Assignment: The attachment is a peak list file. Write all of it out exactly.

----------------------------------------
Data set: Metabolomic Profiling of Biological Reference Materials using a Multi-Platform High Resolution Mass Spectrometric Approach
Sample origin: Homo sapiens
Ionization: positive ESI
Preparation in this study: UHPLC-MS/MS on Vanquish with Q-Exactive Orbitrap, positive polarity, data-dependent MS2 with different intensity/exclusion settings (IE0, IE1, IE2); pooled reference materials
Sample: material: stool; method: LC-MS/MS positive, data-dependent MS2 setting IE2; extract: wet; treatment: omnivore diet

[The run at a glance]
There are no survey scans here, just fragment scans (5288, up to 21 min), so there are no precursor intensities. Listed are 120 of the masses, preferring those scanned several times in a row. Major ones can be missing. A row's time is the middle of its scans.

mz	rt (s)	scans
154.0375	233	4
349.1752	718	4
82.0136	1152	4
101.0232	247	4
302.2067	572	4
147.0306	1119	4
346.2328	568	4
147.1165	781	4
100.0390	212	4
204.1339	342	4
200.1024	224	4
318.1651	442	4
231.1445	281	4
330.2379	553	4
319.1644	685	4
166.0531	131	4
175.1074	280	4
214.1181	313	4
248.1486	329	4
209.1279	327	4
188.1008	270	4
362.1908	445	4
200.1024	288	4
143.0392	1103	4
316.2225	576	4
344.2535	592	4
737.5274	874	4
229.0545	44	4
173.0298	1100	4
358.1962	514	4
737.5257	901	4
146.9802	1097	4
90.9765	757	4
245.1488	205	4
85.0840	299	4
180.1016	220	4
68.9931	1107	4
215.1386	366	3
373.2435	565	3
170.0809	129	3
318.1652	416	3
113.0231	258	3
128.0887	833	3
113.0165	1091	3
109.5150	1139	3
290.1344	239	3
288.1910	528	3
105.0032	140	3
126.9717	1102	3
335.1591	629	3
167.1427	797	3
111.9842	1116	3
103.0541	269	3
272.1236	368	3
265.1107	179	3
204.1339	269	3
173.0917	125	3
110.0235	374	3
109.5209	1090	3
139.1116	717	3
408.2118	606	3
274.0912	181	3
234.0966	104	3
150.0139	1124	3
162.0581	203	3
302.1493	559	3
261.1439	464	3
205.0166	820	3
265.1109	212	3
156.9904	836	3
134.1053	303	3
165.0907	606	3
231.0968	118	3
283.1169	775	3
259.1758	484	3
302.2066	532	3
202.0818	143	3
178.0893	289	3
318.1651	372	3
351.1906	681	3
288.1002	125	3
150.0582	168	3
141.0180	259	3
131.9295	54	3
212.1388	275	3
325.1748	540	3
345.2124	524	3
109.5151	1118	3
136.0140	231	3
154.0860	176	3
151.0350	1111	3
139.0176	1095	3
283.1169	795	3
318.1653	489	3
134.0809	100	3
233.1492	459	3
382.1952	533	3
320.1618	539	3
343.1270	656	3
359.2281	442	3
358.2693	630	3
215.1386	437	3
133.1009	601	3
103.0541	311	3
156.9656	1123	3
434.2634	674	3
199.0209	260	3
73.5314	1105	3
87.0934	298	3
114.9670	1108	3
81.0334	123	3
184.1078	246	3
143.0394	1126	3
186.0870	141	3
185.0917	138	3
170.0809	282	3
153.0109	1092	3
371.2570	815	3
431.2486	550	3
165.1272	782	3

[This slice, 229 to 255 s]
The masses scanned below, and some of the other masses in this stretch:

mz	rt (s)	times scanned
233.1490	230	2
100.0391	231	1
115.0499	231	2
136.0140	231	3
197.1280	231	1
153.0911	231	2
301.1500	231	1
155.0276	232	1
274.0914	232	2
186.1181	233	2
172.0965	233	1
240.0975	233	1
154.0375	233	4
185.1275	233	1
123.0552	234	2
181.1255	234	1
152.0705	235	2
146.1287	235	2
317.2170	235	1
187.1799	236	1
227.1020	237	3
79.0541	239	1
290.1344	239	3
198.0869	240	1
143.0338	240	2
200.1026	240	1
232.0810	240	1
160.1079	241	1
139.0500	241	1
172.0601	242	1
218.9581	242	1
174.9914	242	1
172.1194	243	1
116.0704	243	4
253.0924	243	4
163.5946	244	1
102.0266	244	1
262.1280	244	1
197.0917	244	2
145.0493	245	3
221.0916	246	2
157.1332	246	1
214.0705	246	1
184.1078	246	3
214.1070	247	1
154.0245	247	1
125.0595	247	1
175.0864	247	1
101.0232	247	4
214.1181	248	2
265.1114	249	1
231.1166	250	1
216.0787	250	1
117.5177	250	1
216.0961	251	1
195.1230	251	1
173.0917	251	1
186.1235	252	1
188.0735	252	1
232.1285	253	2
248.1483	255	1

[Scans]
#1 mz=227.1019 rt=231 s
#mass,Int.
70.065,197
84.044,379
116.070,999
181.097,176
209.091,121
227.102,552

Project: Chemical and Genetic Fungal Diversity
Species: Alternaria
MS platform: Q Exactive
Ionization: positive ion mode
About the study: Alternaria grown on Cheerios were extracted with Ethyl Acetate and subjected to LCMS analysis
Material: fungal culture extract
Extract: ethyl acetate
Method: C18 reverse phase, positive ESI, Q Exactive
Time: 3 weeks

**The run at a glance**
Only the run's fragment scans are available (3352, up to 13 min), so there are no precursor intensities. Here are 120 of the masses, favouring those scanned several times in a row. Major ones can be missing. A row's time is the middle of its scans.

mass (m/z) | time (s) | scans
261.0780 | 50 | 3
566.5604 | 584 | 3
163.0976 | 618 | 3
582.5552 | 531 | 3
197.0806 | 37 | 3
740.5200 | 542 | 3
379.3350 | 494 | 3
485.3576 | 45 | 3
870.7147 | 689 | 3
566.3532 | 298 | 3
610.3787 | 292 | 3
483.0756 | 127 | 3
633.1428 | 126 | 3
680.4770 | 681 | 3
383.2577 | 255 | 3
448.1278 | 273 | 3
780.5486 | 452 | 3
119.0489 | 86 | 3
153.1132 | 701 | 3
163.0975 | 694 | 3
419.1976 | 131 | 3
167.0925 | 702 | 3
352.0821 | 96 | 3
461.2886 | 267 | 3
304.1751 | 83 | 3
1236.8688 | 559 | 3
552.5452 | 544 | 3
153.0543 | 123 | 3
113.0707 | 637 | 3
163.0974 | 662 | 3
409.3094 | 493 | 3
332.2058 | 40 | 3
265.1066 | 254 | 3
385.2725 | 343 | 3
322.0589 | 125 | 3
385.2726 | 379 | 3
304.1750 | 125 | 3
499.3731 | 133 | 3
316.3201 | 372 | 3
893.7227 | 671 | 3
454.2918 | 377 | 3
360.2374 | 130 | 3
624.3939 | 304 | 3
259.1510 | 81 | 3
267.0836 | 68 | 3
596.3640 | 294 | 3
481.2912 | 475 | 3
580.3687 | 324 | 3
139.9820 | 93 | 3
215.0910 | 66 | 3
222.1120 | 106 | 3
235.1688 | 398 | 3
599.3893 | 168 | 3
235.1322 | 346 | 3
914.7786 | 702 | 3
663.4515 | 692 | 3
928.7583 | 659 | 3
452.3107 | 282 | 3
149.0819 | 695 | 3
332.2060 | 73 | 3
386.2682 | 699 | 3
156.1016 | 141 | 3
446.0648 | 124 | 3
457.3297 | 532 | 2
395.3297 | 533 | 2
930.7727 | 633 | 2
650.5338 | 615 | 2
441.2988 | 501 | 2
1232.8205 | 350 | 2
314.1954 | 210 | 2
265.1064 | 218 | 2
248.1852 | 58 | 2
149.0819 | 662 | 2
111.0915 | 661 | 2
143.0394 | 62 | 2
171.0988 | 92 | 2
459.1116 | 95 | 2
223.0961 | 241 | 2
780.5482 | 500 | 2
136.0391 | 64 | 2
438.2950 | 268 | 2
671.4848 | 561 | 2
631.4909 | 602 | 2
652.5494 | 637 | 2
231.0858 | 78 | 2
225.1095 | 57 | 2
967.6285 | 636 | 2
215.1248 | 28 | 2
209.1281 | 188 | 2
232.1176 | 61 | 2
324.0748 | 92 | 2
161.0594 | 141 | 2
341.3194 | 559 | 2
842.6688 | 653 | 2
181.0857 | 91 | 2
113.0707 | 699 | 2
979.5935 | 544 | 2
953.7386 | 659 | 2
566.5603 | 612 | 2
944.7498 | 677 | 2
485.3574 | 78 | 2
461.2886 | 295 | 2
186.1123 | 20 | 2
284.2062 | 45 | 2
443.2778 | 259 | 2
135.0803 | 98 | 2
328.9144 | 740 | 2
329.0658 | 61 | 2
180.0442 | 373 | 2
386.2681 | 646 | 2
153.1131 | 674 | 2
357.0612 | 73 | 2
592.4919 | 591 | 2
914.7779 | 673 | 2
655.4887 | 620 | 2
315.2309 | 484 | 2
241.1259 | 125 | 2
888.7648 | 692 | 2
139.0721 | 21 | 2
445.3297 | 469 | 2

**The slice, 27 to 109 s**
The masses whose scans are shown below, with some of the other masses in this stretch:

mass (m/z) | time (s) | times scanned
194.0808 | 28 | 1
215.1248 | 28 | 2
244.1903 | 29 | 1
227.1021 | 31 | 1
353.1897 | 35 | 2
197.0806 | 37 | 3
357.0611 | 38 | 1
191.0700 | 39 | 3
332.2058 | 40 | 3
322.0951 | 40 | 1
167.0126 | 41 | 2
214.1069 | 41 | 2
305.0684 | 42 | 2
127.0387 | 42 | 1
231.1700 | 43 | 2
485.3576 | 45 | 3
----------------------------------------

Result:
Data set: Metabolomic Profiling of Biological Reference Materials using a Multi-Platform High Resolution Mass Spectrometric Approach
Sample origin: Homo sapiens
Ionization: positive ESI
Preparation in this study: UHPLC-MS/MS on Vanquish with Q-Exactive Orbitrap, positive polarity, data-dependent MS2 with different intensity/exclusion settings (IE0, IE1, IE2); pooled reference materials
Sample: material: stool; method: LC-MS/MS positive, data-dependent MS2 setting IE2; extract: wet; treatment: omnivore diet

[The run at a glance]
There are no survey scans here, just fragment scans (5288, up to 21 min), so there are no precursor intensities. Listed are 120 of the masses, preferring those scanned several times in a row. Major ones can be missing. A row's time is the middle of its scans.

mz	rt (s)	scans
154.0375	233	4
349.1752	718	4
82.0136	1152	4
101.0232	247	4
302.2067	572	4
147.0306	1119	4
346.2328	568	4
147.1165	781	4
100.0390	212	4
204.1339	342	4
200.1024	224	4
318.1651	442	4
231.1445	281	4
330.2379	553	4
319.1644	685	4
166.0531	131	4
175.1074	280	4
214.1181	313	4
248.1486	329	4
209.1279	327	4
188.1008	270	4
362.1908	445	4
200.1024	288	4
143.0392	1103	4
316.2225	576	4
344.2535	592	4
737.5274	874	4
229.0545	44	4
173.0298	1100	4
358.1962	514	4
737.5257	901	4
146.9802	1097	4
90.9765	757	4
245.1488	205	4
85.0840	299	4
180.1016	220	4
68.9931	1107	4
215.1386	366	3
373.2435	565	3
170.0809	129	3
318.1652	416	3
113.0231	258	3
128.0887	833	3
113.0165	1091	3
109.5150	1139	3
290.1344	239	3
288.1910	528	3
105.0032	140	3
126.9717	1102	3
335.1591	629	3
167.1427	797	3
111.9842	1116	3
103.0541	269	3
272.1236	368	3
265.1107	179	3
204.1339	269	3
173.0917	125	3
110.0235	374	3
109.5209	1090	3
139.1116	717	3
408.2118	606	3
274.0912	181	3
234.0966	104	3
150.0139	1124	3
162.0581	203	3
302.1493	559	3
261.1439	464	3
205.0166	820	3
265.1109	212	3
156.9904	836	3
134.1053	303	3
165.0907	606	3
231.0968	118	3
283.1169	775	3
259.1758	484	3
302.2066	532	3
202.0818	143	3
178.0893	289	3
318.1651	372	3
351.1906	681	3
288.1002	125	3
150.0582	168	3
141.0180	259	3
131.9295	54	3
212.1388	275	3
325.1748	540	3
345.2124	524	3
109.5151	1118	3
136.0140	231	3
154.0860	176	3
151.0350	1111	3
139.0176	1095	3
283.1169	795	3
318.1653	489	3
134.0809	100	3
233.1492	459	3
382.1952	533	3
320.1618	539	3
343.1270	656	3
359.2281	442	3
358.2693	630	3
215.1386	437	3
133.1009	601	3
103.0541	311	3
156.9656	1123	3
434.2634	674	3
199.0209	260	3
73.5314	1105	3
87.0934	298	3
114.9670	1108	3
81.0334	123	3
184.1078	246	3
143.0394	1126	3
186.0870	141	3
185.0917	138	3
170.0809	282	3
153.0109	1092	3
371.2570	815	3
431.2486	550	3
165.1272	782	3

[This slice, 229 to 255 s]
The masses scanned below, and some of the other masses in this stretch:

mz	rt (s)	times scanned
233.1490	230	2
100.0391	231	1
115.0499	231	2
136.0140	231	3
197.1280	231	1
153.0911	231	2
301.1500	231	1
155.0276	232	1
274.0914	232	2
186.1181	233	2
172.0965	233	1
240.0975	233	1
154.0375	233	4
185.1275	233	1
123.0552	234	2
181.1255	234	1
152.0705	235	2
146.1287	235	2
317.2170	235	1
187.1799	236	1
227.1020	237	3
79.0541	239	1
290.1344	239	3
198.0869	240	1
143.0338	240	2
200.1026	240	1
232.0810	240	1
160.1079	241	1
139.0500	241	1
172.0601	242	1
218.9581	242	1
174.9914	242	1
172.1194	243	1
116.0704	243	4
253.0924	243	4
163.5946	244	1
102.0266	244	1
262.1280	244	1
197.0917	244	2
145.0493	245	3
221.0916	246	2
157.1332	246	1
214.0705	246	1
184.1078	246	3
214.1070	247	1
154.0245	247	1
125.0595	247	1
175.0864	247	1
101.0232	247	4
214.1181	248	2
265.1114	249	1
231.1166	250	1
216.0787	250	1
117.5177	250	1
216.0961	251	1
195.1230	251	1
173.0917	251	1
186.1235	252	1
188.0735	252	1
232.1285	253	2
248.1483	255	1

[Scans]
#1 mz=227.1019 rt=231 s
#mass,Int.
70.065,197
84.044,379
116.070,999
181.097,176
209.091,121
227.102,552

Project: Chemical and Genetic Fungal Diversity
Species: Alternaria
MS platform: Q Exactive
Ionization: positive ion mode
About the study: Alternaria grown on Cheerios were extracted with Ethyl Acetate and subjected to LCMS analysis
Material: fungal culture extract
Extract: ethyl acetate
Method: C18 reverse phase, positive ESI, Q Exactive
Time: 3 weeks

**The run at a glance**
Only the run's fragment scans are available (3352, up to 13 min), so there are no precursor intensities. Here are 120 of the masses, favouring those scanned several times in a row. Major ones can be missing. A row's time is the middle of its scans.

mass (m/z) | time (s) | scans
261.0780 | 50 | 3
566.5604 | 584 | 3
163.0976 | 618 | 3
582.5552 | 531 | 3
197.0806 | 37 | 3
740.5200 | 542 | 3
379.3350 | 494 | 3
485.3576 | 45 | 3
870.7147 | 689 | 3
566.3532 | 298 | 3
610.3787 | 292 | 3
483.0756 | 127 | 3
633.1428 | 126 | 3
680.4770 | 681 | 3
383.2577 | 255 | 3
448.1278 | 273 | 3
780.5486 | 452 | 3
119.0489 | 86 | 3
153.1132 | 701 | 3
163.0975 | 694 | 3
419.1976 | 131 | 3
167.0925 | 702 | 3
352.0821 | 96 | 3
461.2886 | 267 | 3
304.1751 | 83 | 3
1236.8688 | 559 | 3
552.5452 | 544 | 3
153.0543 | 123 | 3
113.0707 | 637 | 3
163.0974 | 662 | 3
409.3094 | 493 | 3
332.2058 | 40 | 3
265.1066 | 254 | 3
385.2725 | 343 | 3
322.0589 | 125 | 3
385.2726 | 379 | 3
304.1750 | 125 | 3
499.3731 | 133 | 3
316.3201 | 372 | 3
893.7227 | 671 | 3
454.2918 | 377 | 3
360.2374 | 130 | 3
624.3939 | 304 | 3
259.1510 | 81 | 3
267.0836 | 68 | 3
596.3640 | 294 | 3
481.2912 | 475 | 3
580.3687 | 324 | 3
139.9820 | 93 | 3
215.0910 | 66 | 3
222.1120 | 106 | 3
235.1688 | 398 | 3
599.3893 | 168 | 3
235.1322 | 346 | 3
914.7786 | 702 | 3
663.4515 | 692 | 3
928.7583 | 659 | 3
452.3107 | 282 | 3
149.0819 | 695 | 3
332.2060 | 73 | 3
386.2682 | 699 | 3
156.1016 | 141 | 3
446.0648 | 124 | 3
457.3297 | 532 | 2
395.3297 | 533 | 2
930.7727 | 633 | 2
650.5338 | 615 | 2
441.2988 | 501 | 2
1232.8205 | 350 | 2
314.1954 | 210 | 2
265.1064 | 218 | 2
248.1852 | 58 | 2
149.0819 | 662 | 2
111.0915 | 661 | 2
143.0394 | 62 | 2
171.0988 | 92 | 2
459.1116 | 95 | 2
223.0961 | 241 | 2
780.5482 | 500 | 2
136.0391 | 64 | 2
438.2950 | 268 | 2
671.4848 | 561 | 2
631.4909 | 602 | 2
652.5494 | 637 | 2
231.0858 | 78 | 2
225.1095 | 57 | 2
967.6285 | 636 | 2
215.1248 | 28 | 2
209.1281 | 188 | 2
232.1176 | 61 | 2
324.0748 | 92 | 2
161.0594 | 141 | 2
341.3194 | 559 | 2
842.6688 | 653 | 2
181.0857 | 91 | 2
113.0707 | 699 | 2
979.5935 | 544 | 2
953.7386 | 659 | 2
566.5603 | 612 | 2
944.7498 | 677 | 2
485.3574 | 78 | 2
461.2886 | 295 | 2
186.1123 | 20 | 2
284.2062 | 45 | 2
443.2778 | 259 | 2
135.0803 | 98 | 2
328.9144 | 740 | 2
329.0658 | 61 | 2
180.0442 | 373 | 2
386.2681 | 646 | 2
153.1131 | 674 | 2
357.0612 | 73 | 2
592.4919 | 591 | 2
914.7779 | 673 | 2
655.4887 | 620 | 2
315.2309 | 484 | 2
241.1259 | 125 | 2
888.7648 | 692 | 2
139.0721 | 21 | 2
445.3297 | 469 | 2

**The slice, 27 to 109 s**
The masses whose scans are shown below, with some of the other masses in this stretch:

mass (m/z) | time (s) | times scanned
194.0808 | 28 | 1
215.1248 | 28 | 2
244.1903 | 29 | 1
227.1021 | 31 | 1
353.1897 | 35 | 2
197.0806 | 37 | 3
357.0611 | 38 | 1
191.0700 | 39 | 3
332.2058 | 40 | 3
322.0951 | 40 | 1
167.0126 | 41 | 2
214.1069 | 41 | 2
305.0684 | 42 | 2
127.0387 | 42 | 1
231.1700 | 43 | 2
485.3576 | 45 | 3